Posted on Oct 23, 2009 in Blog |

Originally posted October 23, 2009

Two Sundays ago, I couldn’t get down the stairs to do the day’s laundry.  Even trying one step at a time, left leg going first each time, it just wasn’t happening. That’s the first time I surrendered to the stairs.  I have a feeling it won’t be the last.

Last weekend, it was my dad’s 80th birthday.  We had meals together, family photos, and time spent just talking.  It was rainy and cold all weekend.  I found out how much pain those two natural elements bring to my knees and back.

I had also started the antibiotics on Friday, the 16th, one day after Dad’s 80thbirthday.  Everyone has been telling me that if I feel pain while on the meds, it’s a good sign.  It’s like the meds go in after the bacteria and chase them out, right now from my knees and back.  And these bacteria go nuts like a hornets’ nest.  They’re in there zinging, pinging, zigging, and zagging, trying to find new places to settle in.  in the meanwhile, all that activity causes even more pain for the host (that would be me).  So while the pain has been worse, I’ve been wearing a bigger smile.

Now, why would I be smiling when I am in worse pain than before?  Because I know it’s working.  I am starting to win this battle.  I am getting rid of some of those buggers.  And eventually, I know I will get better.  That one statement:  Eventually, I will get better is something I didn’t know for at least six years.  I thought I might make it into a wheelchair before my 78 year old mother.  Now, I know I may, but it’s unlikely and if it does happen, it will be only temporary.  I have hope.  I have vision.

After donating 15 vials of blood last week for tests, I had to go back today and give one more; one of the vials had clotted in transit.  Advanced Lyme can cause “sticky blood.”  That’s what I have.  Let’s hope this vial stays fluid.  Yes, I am taking something for the sticky blood.  Yes, I told Dr. M about it.

This week, my vision was so blurred for two days that I couldn’t read the computer over anyone’s shoulder.  I couldn’t read my papers in front of me.  I certainly could not proofread anything.

Two nights ago, I finally created a Medication schedule in Excel so I know what I take and when; and even how (i.e., empty stomach, full stomach, with dinner, ½ an hour before dinner).  I highlight the anti-biotics and the pro-biotics so that I don’t take them at the same time.

Tonight, I put the medication schedule into my phone and assigned ring tones to them.  I like to personalize them as a way to differentiate the messages coming to me.  My medication alarms are “Put the LIME in da Coconut and drink it all up . . .” Get it?  Lime/LYME?  Come on, you’ve got to at least be smiling . . . .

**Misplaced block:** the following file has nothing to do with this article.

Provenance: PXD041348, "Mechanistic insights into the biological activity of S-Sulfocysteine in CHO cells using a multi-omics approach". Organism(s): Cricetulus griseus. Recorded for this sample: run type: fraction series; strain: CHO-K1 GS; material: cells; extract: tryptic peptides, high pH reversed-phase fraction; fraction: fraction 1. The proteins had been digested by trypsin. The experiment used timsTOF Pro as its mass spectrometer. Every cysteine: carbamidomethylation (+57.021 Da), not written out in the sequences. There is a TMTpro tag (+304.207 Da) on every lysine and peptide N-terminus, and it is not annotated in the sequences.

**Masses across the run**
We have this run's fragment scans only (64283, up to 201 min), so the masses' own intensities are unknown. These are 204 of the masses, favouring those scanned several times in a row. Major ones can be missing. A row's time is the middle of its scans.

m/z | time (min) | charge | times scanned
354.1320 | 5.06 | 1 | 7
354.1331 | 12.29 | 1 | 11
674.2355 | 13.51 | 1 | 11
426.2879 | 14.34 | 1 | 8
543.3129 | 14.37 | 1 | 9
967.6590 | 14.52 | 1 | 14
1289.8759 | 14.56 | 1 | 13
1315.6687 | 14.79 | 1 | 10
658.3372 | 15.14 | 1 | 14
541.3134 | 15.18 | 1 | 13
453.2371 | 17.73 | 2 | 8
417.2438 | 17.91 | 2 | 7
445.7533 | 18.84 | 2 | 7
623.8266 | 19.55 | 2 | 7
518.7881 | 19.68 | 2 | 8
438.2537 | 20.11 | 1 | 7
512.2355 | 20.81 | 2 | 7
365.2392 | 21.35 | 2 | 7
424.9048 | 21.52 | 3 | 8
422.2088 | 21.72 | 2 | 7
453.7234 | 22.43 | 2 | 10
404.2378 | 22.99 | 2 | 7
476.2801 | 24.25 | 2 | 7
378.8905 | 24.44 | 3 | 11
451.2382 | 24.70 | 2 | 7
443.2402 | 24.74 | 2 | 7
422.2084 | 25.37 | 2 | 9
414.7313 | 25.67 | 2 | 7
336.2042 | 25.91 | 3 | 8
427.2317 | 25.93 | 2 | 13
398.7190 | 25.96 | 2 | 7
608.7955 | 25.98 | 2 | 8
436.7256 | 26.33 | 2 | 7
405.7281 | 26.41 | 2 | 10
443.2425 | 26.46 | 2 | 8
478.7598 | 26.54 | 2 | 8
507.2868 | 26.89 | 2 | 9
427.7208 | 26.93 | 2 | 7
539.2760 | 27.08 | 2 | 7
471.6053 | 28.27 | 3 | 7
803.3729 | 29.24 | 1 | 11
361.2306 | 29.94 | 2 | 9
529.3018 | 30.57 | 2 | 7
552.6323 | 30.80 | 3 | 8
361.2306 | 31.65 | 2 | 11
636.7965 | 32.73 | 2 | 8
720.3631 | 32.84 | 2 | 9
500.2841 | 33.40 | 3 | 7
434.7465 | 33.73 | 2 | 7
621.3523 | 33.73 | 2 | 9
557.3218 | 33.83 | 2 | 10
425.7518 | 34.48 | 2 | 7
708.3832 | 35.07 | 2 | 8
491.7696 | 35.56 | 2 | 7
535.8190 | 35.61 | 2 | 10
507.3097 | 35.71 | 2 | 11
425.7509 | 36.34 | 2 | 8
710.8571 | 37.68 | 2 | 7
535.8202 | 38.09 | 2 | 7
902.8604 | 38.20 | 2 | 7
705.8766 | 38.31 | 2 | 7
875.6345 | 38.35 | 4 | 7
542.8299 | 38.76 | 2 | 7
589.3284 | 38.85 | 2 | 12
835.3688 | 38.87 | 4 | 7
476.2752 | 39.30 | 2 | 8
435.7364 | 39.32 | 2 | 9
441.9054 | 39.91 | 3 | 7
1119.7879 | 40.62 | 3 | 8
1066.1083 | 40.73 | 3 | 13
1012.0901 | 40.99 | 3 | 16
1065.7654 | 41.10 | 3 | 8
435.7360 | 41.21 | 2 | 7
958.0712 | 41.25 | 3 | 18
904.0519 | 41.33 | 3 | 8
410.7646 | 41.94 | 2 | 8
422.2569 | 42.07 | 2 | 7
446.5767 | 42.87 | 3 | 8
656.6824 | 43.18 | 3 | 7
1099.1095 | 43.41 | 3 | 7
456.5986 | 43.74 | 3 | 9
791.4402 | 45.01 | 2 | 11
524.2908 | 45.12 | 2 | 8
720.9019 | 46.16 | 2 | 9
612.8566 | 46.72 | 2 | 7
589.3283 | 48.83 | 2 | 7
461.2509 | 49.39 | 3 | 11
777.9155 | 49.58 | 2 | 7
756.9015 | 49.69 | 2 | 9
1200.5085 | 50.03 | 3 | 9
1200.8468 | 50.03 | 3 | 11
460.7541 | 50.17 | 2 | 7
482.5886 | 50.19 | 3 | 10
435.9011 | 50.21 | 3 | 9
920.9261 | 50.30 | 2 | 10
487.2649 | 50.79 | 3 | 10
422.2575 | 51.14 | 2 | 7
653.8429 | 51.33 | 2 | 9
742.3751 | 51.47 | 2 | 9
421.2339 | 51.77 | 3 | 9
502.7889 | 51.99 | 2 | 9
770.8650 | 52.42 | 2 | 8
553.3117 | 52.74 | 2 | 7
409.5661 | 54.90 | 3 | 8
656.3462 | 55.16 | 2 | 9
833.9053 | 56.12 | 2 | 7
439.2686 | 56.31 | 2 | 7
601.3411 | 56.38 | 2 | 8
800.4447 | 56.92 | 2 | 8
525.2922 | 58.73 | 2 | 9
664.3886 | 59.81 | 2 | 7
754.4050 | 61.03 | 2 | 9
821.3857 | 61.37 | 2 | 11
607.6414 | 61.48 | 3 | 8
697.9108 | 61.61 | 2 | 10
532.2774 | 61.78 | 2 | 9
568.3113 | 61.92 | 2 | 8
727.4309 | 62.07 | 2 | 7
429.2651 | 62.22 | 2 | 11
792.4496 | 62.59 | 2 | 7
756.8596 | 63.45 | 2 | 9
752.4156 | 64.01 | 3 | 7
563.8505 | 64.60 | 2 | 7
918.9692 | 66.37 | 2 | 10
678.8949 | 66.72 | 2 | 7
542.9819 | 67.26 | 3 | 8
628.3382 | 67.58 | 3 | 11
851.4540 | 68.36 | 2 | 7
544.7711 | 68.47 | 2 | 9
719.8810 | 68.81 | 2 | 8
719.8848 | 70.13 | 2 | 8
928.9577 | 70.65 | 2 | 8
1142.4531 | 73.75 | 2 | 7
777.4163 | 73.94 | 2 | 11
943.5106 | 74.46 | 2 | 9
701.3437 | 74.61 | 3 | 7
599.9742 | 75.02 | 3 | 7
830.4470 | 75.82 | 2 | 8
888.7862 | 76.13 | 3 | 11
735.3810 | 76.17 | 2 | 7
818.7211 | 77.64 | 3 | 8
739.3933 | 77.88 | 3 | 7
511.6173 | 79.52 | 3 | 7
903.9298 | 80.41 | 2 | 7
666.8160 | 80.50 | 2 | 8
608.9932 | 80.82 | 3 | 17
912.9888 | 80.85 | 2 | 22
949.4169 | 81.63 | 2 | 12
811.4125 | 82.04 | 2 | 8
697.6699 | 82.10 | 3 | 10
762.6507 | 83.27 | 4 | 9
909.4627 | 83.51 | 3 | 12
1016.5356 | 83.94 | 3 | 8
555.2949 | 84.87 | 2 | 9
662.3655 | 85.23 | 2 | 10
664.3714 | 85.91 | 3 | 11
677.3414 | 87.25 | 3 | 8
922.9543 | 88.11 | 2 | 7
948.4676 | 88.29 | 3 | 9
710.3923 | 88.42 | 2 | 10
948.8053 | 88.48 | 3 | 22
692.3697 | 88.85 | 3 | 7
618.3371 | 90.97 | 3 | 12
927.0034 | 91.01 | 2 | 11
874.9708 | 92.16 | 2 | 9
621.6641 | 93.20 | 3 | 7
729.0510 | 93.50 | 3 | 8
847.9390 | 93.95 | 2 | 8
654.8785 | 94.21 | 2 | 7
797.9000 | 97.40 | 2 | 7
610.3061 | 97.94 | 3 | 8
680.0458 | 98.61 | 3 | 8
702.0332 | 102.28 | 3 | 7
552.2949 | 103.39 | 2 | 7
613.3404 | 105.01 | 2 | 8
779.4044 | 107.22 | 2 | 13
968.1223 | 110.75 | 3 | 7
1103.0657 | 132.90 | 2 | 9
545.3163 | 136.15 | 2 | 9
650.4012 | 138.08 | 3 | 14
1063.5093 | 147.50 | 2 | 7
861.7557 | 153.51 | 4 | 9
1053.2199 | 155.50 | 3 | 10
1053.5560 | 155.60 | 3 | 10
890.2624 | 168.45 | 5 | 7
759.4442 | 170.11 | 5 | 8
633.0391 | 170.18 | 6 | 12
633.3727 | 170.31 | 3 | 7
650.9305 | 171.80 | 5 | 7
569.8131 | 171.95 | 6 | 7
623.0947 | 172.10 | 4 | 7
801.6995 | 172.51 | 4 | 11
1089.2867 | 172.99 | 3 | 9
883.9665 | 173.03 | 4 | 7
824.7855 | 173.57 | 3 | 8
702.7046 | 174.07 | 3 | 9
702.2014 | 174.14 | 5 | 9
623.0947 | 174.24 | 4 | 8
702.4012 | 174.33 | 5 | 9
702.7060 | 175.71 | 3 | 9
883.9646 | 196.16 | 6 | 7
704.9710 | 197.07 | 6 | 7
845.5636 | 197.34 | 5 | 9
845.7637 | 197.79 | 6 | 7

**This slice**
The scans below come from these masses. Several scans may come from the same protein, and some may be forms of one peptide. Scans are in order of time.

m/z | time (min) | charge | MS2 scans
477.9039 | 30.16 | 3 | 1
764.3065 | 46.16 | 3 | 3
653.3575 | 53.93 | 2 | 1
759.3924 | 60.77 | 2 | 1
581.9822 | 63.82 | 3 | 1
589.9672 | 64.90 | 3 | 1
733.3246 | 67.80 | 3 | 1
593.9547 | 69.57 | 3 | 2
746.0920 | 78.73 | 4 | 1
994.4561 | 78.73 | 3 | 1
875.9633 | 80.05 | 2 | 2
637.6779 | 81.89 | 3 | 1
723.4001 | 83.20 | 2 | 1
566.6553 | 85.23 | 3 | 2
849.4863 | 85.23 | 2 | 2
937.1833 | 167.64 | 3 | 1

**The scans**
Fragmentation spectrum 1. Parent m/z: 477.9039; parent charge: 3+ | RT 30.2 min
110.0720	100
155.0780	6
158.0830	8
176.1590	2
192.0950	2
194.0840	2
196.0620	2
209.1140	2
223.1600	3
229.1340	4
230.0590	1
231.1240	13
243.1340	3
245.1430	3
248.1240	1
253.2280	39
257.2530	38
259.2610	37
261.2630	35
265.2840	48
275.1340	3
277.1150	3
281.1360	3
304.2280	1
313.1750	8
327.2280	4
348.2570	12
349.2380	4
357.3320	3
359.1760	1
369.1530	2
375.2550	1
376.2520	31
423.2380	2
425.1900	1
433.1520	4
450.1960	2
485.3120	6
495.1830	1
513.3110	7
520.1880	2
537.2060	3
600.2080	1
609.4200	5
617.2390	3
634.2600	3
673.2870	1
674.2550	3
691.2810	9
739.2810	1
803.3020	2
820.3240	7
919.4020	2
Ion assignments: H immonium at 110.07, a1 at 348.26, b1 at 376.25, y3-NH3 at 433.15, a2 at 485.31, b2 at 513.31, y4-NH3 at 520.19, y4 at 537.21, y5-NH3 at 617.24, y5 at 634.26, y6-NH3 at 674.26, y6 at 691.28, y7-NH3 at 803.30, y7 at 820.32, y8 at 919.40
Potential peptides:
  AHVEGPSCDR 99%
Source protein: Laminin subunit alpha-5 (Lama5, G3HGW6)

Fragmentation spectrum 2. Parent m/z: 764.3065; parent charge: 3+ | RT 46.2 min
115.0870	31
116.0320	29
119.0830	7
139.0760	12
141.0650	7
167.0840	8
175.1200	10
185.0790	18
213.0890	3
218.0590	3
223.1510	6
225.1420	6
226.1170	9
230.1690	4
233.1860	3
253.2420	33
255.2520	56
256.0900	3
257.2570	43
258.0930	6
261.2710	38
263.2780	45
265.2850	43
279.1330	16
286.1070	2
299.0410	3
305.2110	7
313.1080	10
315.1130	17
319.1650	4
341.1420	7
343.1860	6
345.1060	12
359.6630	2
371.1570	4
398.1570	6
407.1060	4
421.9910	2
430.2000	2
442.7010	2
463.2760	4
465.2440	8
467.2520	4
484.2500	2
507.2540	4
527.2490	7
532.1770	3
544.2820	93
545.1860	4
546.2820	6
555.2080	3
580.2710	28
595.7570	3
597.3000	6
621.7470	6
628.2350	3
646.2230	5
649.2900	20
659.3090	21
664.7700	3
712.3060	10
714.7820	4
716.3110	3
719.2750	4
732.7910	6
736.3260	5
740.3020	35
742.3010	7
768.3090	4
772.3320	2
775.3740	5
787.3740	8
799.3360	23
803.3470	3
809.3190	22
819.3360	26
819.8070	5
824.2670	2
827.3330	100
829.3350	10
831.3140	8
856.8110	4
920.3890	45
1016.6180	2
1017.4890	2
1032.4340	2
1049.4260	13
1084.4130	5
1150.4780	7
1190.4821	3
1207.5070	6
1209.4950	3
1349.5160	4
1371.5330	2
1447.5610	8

In another part of the same song, he sings, “She put the lime in the coconut, she called the doctor, woke him up, And said, “Doctor, ain’t there nothin’ I can take, I say, Doctor, to relieve this belly ache? I say, Doctor, ain’t there nothin’ I can take, I say, Doctor, to relieve this belly ache?”  That section of the song is now Dr. M’s ringtone.

I have to find some ways to laugh or I will go insane . . . .

The part I struggle with now is bedtime.  I delay going to bed (evidenced by the time I am writing this missive (1159 pm).  Bed does not bring deep sleep or restorative rest.  It brings searing pain throughout my body about every 2-3 hours.  My hips and lower back are the most aggravated, but anywhere between my knees and the middle of my back are open game.

When I am lying down, I feel trapped.  I don’t have enough sensation anymore nor enough strength to lift my butt to then turn to either side.  I will it from my head, try to squeeze the muscles, and nothing happens.  If I want to turn over, I must reach my hand across the bed and pull my body sideways starting from the shoulder. And getting up from the bed starting in a seated position is the worst moment of my day and night.

I watched “Under Our Skin” this past Sunday evening and saw a man trying to get up from the bed with his wife pulling on him.  I was in that man’s body.  It was so painful to get from sitting to standing.  But once I’m standing and taking some steps, the pain will lessen enough that I can get ready for the day.  But if I can’t get out of bed, then I have no choices.

So I avoid going to bed so I can avoid having to get up out of bed . .  .

I also realize that I may be stretching my muscles for 20 minutes every morning for the rest of my life.  But if I don’t stretch, I may not get out of bed.

I am going to try physical therapy to see if I can get that feeling back and get the muscles activated again.

And I have to find a way to get horizontal for 30 minutes in the middle of the day. Of course, no one has turned down the idea of bringing in a cot to the office . . .

Ok, enough babbling for now. . . .